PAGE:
That’s a good start. Most obviously, though, functionality/streamlining along these lines for library pages would be hugely helpful. Steam’s current library system was conceived before the days when our piggy banks narrowly survived countless Steam sales’ Biblical game floods – which, somewhat fittingly, caused many of us to buy two of just about every game in existence. So there’s a lot of clutter and a comparatively small number of ways to sort it all out. I mean, the simple ability to categorize games under more than one umbrella (think “MMO” and “FPS” instead of just one or the other) would work wonders.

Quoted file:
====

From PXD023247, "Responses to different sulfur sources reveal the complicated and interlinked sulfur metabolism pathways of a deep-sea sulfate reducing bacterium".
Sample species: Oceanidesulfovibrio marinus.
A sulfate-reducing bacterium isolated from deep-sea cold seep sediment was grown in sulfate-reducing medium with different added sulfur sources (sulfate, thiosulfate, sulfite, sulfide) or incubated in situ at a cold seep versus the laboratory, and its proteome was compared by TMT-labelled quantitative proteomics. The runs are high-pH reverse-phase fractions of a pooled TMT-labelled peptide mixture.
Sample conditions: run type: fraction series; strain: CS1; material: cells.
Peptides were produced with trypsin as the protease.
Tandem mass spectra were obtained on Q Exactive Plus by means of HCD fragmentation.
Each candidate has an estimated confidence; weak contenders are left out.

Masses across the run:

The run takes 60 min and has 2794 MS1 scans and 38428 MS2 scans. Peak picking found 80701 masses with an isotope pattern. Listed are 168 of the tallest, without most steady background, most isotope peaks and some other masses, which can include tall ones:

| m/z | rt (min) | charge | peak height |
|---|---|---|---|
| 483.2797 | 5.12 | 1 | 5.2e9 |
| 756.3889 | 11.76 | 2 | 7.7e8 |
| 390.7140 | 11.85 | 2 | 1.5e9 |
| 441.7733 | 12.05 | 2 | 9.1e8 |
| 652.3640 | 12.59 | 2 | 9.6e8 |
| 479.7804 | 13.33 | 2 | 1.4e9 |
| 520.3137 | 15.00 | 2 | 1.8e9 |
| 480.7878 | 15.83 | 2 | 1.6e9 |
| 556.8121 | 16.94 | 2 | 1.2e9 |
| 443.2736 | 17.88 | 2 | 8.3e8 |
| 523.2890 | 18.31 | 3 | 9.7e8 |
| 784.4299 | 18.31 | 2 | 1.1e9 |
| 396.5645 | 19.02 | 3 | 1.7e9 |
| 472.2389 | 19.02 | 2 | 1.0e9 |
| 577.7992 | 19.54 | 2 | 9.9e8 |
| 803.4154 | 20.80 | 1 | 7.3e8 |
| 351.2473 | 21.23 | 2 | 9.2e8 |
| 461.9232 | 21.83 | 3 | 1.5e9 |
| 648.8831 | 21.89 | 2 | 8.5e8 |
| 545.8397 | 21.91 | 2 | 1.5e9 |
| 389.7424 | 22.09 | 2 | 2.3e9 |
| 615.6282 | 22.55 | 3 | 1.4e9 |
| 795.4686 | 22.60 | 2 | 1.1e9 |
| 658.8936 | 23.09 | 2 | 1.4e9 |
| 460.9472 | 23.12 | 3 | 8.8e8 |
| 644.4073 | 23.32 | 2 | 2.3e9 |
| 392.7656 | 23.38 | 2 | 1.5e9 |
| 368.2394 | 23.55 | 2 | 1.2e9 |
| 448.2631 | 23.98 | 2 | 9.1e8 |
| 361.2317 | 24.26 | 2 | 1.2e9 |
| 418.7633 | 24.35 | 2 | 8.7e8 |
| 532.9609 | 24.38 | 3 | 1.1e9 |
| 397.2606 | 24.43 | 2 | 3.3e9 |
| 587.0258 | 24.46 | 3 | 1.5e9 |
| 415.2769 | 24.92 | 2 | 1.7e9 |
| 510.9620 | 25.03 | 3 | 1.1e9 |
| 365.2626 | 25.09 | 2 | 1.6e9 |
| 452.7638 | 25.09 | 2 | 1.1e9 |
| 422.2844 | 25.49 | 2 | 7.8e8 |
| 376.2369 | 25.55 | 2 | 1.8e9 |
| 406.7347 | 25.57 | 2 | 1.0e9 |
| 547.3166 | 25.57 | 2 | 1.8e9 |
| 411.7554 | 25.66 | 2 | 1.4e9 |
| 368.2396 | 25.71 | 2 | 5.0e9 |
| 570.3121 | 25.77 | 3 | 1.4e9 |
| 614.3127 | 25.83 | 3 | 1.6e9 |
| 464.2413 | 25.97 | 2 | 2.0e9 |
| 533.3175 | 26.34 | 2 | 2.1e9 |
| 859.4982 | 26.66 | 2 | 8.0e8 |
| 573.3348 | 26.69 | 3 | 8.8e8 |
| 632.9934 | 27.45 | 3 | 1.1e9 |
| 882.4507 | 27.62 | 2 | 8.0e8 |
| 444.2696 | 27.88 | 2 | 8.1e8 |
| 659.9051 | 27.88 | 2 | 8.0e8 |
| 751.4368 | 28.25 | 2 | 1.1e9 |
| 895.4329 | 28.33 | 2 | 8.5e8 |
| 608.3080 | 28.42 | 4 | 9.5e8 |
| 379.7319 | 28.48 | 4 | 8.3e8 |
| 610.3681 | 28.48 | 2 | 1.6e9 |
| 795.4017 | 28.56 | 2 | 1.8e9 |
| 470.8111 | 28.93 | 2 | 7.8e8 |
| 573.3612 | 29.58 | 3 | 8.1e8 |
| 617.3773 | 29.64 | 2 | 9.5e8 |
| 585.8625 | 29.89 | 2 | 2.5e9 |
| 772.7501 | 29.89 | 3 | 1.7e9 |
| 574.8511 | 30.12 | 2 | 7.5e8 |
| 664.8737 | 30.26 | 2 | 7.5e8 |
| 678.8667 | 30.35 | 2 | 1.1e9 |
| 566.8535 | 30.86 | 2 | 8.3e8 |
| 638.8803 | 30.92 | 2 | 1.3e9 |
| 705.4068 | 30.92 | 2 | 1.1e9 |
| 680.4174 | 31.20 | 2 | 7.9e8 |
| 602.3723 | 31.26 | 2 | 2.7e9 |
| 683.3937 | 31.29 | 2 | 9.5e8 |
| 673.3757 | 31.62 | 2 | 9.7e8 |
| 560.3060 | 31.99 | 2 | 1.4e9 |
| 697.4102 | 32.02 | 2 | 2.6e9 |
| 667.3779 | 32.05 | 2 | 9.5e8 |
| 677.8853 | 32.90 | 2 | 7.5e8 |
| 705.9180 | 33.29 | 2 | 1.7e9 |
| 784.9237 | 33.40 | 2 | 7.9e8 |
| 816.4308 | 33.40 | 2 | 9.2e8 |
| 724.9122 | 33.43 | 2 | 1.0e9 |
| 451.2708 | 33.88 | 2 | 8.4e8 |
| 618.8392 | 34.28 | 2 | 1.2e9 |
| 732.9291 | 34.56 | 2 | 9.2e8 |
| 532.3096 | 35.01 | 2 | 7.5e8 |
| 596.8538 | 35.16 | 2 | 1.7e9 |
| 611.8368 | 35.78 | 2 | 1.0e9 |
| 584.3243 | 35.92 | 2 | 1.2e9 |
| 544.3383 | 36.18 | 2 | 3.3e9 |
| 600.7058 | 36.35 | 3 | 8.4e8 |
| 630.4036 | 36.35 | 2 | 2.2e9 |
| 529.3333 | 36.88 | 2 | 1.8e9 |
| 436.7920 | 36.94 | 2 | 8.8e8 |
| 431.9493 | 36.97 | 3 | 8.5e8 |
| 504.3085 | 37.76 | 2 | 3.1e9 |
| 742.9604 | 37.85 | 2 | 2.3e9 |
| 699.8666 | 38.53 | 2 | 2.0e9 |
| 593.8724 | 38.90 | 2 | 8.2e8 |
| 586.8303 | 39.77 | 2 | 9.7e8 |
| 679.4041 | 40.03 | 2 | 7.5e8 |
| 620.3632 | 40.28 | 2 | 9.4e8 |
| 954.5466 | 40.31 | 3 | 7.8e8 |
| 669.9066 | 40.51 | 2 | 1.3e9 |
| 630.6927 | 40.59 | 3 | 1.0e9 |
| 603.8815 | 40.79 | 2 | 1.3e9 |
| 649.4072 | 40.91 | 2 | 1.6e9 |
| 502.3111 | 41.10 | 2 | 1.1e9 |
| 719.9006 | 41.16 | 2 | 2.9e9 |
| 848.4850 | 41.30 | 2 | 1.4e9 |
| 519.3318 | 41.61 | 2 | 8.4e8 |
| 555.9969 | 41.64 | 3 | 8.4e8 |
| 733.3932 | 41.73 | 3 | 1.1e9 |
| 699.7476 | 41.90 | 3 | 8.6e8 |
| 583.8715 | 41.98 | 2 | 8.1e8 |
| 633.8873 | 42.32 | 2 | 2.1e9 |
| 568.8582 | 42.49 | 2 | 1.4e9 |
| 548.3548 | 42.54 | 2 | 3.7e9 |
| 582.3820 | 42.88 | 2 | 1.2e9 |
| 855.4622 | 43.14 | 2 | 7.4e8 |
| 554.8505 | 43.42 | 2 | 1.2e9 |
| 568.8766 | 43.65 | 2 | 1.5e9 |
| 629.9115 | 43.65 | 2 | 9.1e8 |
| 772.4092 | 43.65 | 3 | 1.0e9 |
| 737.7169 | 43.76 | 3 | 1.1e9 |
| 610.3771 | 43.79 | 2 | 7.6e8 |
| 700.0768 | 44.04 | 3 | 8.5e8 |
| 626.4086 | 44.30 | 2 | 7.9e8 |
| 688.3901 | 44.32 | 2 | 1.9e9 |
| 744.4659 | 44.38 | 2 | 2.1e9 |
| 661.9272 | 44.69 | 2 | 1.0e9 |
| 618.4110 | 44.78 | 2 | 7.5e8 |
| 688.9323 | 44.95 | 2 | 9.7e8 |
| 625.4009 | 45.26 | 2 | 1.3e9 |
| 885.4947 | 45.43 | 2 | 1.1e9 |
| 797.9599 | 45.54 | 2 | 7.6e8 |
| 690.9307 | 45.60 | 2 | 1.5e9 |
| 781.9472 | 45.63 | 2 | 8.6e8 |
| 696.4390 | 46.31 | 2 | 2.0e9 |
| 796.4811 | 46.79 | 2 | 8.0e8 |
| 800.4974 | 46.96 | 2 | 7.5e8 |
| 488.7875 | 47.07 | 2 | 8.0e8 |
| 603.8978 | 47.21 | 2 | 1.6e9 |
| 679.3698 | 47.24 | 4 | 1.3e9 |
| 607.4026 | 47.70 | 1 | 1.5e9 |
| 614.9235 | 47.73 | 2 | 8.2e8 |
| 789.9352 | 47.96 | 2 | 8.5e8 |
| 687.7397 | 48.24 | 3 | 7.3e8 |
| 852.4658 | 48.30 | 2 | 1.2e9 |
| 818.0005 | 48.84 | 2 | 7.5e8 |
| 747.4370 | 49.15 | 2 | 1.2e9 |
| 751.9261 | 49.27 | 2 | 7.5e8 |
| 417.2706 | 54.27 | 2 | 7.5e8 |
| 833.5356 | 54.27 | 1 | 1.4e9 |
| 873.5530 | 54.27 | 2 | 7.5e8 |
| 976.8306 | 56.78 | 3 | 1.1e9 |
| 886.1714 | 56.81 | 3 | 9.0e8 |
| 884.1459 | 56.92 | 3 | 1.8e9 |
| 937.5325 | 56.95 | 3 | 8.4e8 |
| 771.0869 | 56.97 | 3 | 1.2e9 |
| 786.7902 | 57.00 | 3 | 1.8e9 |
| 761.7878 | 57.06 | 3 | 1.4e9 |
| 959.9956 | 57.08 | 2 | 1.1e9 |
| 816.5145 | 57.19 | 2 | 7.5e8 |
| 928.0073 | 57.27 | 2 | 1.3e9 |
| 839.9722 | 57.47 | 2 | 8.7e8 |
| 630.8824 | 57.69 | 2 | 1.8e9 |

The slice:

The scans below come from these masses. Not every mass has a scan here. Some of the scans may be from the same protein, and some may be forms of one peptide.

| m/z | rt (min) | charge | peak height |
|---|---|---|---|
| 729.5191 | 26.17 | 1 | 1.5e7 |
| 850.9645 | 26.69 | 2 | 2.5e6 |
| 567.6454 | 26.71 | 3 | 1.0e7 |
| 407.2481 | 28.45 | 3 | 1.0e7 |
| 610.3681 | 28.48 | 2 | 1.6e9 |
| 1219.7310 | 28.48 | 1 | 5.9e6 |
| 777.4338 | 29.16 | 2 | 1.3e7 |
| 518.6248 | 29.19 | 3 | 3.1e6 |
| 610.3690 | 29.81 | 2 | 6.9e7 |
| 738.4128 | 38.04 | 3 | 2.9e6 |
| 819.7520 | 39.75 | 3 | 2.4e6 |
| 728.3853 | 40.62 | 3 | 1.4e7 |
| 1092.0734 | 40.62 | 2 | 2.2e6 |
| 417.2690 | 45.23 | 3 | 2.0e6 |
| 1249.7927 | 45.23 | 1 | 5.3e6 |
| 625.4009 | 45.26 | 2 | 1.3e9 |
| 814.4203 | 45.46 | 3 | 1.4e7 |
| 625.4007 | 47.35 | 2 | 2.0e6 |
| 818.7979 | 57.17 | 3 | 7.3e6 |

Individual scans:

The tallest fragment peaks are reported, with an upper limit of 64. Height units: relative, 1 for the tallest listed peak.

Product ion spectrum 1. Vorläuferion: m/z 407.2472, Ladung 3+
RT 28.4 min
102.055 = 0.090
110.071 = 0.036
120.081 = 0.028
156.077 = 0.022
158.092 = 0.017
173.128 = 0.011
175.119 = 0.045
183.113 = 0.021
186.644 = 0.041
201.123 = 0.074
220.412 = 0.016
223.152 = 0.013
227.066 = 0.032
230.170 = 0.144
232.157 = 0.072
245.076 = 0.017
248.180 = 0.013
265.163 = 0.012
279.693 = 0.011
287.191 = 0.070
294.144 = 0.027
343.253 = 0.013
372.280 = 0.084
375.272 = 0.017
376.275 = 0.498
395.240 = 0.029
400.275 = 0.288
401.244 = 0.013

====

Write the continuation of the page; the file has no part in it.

That, however, is just the tip of an iceberg that’s plagued with cracks. Steam in general suffers from clunkiness. It’s often unclear and obtuse in places where it’d actually be quite simple to be direct and to-the-point. Menus, tabs, and categories abound – each with their own additional menus, tabs, and categories. For instance, why even keep library and Community pages for games separate? What does that accomplish other than repeating a lot of information and forcing players to leap through extra hoops when they want to take their new content for a spin? That general feeling of slow cludginess manifests everywhere, too. Simply buying and installing a game requires more than a few unnecessary menu screens, multiple instances of waiting purely so that you can wait for something else, and other bits of head-scratching design.